via Beat the Microbead (via Facebook)
If cosmetics companies won’t self-regulate, then it’s up to countries to take a strong stance against these nasty miniature pollutants.
New Zealand is the latest country to take action against insidious plastic microbeads. Earlier this year, environment minister Nick Smith announced that microbeads would no longer be allowed in any cosmetics or personal care items, starting July 1, 2018, and that any company caught sneaking them into products would be fined NZ $100,000 (US $73,000).
Microbeads are tiny plastic beads, usually manufactured from polypropylene or polyethylene, that are added to countless products as an exfoliant. They’re used in a wide range of skin care products, such as facial scrubs, masks, cleansers, soaps, and toothpastes. Because they are so tiny, microbeads cannot be properly filtered out by wastewater treatment facilities and they end up in waterways. They never biodegrade and they’re being found in increasingly numbers of marine animals.
At a press conference, Smith expressed displeasure at companies’ slow movement toward banning microbeads:
“Some companies have already announced that their intention is to phase them out. I was surprised today, despite those commitments, seeing a very wide range of dozens and dozens of products, everything from shampoos to face cleaners to shaving creams to sunscreen and toothpaste containing these microbeads.”
New Zealand is joining Canada, the United States, Sweden, and the United Kingdom in taking a stance against microbeads. Unfortunately, Australia is waiting to see if the industry self-regulates before imposing an official ban, a move that Greenpeace says is ineffective.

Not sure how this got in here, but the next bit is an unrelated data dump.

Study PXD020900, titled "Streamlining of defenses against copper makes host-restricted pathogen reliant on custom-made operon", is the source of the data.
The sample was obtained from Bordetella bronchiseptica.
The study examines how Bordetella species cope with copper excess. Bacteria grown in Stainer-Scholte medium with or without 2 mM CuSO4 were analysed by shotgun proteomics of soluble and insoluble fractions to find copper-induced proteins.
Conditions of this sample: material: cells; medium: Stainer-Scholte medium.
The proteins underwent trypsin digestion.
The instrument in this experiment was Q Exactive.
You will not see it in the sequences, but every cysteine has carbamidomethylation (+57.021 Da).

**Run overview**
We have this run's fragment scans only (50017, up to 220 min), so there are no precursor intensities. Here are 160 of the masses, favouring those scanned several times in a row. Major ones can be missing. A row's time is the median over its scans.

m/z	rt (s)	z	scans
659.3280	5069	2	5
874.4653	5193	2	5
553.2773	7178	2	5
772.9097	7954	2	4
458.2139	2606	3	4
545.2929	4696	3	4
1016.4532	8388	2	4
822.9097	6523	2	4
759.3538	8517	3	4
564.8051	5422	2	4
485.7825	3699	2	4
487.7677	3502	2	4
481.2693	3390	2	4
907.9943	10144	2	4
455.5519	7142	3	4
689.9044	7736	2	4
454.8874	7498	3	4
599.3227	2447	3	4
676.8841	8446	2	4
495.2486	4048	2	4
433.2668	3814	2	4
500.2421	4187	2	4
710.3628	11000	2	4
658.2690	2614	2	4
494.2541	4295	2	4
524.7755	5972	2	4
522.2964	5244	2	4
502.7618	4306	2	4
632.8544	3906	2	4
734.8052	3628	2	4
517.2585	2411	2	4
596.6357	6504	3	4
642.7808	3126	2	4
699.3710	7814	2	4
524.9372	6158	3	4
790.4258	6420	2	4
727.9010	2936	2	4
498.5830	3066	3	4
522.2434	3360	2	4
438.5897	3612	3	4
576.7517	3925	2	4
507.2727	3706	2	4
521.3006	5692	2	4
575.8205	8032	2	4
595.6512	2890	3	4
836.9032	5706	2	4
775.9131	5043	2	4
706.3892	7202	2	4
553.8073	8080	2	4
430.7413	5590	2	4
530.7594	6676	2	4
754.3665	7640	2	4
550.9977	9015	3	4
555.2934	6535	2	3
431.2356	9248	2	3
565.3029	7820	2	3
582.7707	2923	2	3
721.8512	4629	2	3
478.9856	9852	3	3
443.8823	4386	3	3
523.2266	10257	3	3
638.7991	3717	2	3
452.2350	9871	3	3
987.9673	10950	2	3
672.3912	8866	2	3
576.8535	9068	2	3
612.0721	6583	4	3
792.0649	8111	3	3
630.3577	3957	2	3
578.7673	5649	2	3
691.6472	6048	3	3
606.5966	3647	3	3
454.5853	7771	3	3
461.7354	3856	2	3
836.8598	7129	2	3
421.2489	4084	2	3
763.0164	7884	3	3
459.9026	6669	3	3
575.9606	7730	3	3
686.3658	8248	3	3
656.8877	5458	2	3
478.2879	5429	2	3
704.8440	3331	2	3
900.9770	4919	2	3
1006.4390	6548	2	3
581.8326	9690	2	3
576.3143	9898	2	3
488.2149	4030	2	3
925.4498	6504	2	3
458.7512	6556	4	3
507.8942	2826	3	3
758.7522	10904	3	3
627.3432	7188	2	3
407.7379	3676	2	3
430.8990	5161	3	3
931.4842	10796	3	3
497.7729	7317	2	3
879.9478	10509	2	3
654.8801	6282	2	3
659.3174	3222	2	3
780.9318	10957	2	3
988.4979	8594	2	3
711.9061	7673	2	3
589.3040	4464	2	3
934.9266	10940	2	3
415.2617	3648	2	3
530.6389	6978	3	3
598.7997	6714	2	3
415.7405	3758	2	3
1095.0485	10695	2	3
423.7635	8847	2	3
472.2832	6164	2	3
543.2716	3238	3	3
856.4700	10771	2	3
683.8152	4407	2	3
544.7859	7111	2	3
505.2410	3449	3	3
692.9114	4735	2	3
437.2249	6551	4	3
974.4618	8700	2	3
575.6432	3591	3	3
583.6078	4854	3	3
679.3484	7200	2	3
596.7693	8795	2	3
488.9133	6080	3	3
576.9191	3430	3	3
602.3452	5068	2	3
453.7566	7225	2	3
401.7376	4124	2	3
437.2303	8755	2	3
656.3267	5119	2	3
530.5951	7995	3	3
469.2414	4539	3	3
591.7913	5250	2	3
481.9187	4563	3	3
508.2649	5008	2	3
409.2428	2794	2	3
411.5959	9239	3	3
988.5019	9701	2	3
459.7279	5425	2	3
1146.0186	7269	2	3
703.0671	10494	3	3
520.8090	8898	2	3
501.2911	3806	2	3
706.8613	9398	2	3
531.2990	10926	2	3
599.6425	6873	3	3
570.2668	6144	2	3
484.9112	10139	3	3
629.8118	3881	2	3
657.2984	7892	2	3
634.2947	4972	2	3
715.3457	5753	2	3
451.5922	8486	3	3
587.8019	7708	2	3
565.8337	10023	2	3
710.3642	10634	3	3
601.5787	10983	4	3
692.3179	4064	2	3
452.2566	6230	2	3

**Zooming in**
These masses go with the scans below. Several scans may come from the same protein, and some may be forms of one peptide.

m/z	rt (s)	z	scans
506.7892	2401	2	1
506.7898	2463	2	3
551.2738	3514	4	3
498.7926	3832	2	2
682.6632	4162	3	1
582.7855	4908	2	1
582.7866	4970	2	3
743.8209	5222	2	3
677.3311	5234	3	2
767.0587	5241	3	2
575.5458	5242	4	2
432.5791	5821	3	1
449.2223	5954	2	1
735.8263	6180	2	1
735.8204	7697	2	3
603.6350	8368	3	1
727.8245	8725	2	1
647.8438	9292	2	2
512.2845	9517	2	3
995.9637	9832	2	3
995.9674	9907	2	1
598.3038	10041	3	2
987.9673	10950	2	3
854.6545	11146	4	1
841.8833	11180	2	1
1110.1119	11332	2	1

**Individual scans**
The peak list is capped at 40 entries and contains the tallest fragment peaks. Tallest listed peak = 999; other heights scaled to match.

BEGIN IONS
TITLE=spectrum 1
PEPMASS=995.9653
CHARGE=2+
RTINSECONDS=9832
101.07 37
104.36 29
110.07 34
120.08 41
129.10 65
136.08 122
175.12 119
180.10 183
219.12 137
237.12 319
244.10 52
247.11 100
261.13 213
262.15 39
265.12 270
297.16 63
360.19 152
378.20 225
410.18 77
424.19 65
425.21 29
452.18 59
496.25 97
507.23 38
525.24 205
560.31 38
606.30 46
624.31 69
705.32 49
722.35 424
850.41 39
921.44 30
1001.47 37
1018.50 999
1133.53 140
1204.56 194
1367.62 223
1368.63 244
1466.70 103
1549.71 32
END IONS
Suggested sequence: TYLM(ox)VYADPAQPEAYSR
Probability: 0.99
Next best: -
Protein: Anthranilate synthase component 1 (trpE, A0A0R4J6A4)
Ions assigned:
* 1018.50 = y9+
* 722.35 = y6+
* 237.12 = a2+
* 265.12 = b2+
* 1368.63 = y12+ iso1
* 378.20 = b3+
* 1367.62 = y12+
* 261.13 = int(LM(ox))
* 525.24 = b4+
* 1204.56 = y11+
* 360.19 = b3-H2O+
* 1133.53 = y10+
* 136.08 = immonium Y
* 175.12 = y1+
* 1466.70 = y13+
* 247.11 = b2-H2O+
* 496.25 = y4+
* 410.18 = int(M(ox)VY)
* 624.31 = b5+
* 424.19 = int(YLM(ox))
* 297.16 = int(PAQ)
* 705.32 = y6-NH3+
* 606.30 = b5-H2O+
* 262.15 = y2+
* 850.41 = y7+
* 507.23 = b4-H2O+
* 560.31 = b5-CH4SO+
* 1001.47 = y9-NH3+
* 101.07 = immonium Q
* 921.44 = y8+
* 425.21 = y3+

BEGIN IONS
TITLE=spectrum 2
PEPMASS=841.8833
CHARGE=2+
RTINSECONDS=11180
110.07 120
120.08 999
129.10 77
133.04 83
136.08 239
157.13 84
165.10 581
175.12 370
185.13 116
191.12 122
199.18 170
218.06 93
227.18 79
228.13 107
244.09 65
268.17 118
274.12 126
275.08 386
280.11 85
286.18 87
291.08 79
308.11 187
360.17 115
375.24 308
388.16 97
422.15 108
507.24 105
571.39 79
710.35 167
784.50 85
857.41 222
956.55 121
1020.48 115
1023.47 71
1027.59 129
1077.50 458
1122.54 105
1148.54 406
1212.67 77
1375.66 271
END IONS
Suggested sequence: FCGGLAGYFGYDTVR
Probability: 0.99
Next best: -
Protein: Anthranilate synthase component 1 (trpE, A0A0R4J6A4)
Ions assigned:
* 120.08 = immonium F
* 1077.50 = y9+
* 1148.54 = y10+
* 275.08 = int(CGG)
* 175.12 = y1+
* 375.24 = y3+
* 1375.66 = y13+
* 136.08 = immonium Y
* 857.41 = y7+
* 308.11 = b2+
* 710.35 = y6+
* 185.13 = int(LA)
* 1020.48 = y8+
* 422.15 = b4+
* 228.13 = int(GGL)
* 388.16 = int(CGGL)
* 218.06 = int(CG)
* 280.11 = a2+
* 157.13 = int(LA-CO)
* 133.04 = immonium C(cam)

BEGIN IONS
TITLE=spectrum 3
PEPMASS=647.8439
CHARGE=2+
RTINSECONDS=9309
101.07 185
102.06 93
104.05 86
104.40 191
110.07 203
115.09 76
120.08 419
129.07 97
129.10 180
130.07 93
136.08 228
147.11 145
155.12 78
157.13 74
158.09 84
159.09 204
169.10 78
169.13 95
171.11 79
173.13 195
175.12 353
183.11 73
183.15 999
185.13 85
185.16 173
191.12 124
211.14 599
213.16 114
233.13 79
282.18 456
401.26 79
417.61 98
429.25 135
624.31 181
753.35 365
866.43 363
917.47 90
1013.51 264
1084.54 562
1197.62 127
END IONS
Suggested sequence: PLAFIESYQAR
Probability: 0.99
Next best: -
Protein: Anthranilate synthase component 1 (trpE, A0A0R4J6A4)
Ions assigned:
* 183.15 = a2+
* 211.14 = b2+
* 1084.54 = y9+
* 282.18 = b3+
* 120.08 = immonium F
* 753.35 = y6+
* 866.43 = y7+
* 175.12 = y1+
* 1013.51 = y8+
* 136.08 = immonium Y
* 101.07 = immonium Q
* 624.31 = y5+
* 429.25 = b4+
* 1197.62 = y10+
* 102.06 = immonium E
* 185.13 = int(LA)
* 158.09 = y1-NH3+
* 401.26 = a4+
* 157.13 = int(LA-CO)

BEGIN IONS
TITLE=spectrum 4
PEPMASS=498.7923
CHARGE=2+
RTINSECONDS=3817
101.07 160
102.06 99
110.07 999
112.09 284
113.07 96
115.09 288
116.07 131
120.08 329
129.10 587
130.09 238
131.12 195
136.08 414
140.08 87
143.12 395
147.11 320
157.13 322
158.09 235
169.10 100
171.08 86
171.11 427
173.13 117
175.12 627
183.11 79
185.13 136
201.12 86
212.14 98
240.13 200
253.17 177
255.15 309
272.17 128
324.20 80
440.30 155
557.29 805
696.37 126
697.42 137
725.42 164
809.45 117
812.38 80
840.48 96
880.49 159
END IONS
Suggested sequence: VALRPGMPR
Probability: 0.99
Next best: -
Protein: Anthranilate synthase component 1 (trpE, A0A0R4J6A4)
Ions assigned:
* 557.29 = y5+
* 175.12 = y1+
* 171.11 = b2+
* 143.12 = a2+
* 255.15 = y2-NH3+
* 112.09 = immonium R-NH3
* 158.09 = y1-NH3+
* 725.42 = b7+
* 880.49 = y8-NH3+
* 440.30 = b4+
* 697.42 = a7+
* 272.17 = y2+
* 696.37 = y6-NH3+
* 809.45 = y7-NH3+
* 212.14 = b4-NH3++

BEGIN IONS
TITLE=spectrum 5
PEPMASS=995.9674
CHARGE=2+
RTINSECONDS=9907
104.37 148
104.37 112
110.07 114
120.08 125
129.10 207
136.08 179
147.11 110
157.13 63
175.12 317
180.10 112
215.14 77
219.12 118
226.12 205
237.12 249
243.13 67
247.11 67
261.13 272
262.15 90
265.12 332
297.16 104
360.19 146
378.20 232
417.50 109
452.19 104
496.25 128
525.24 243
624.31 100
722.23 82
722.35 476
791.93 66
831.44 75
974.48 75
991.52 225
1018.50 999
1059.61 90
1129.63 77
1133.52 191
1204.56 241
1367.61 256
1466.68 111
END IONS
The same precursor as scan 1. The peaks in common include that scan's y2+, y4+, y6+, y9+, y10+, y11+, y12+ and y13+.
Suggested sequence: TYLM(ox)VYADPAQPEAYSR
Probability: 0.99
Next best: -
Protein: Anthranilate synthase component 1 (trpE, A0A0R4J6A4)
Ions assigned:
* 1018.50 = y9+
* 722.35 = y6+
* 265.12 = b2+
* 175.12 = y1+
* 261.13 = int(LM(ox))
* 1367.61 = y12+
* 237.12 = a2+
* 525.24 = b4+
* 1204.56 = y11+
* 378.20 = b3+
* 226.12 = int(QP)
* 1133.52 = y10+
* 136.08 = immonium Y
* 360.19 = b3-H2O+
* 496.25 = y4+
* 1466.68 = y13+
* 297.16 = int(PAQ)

Not everyone is entirely pleased with Smith’s move. Greenpeace wants to make sure that the ban will go beyond cosmetics and personal care products to include household cleaners that contain microbeads:
“We’ve seen other countries, like the United States, use narrow definitions that allow heaps of nasty products to stay on the shelves. We can’t let that happen in New Zealand.”
Smith is also being criticized for refusing to take action on a plastic bag ban. He said there’s not enough evidence “that a substantive portion of the plastic bags that we use in shopping and other uses end up in the marine environment.” It’s a puzzling statement, because all one must do is visit any shoreline to find discarded shopping bags a-plenty. Perhaps Smith should watch A Plastic Tide to educate himself further about the evils of disposable plastic bags. Instead, he is choosing to focus on an overhaul of New Zealand’s recycling system.
Still, the microbead ban is something to celebrate, and will hopefully lead Smith and others in government to contemplate the hidden costs of our continued use of disposable plastics.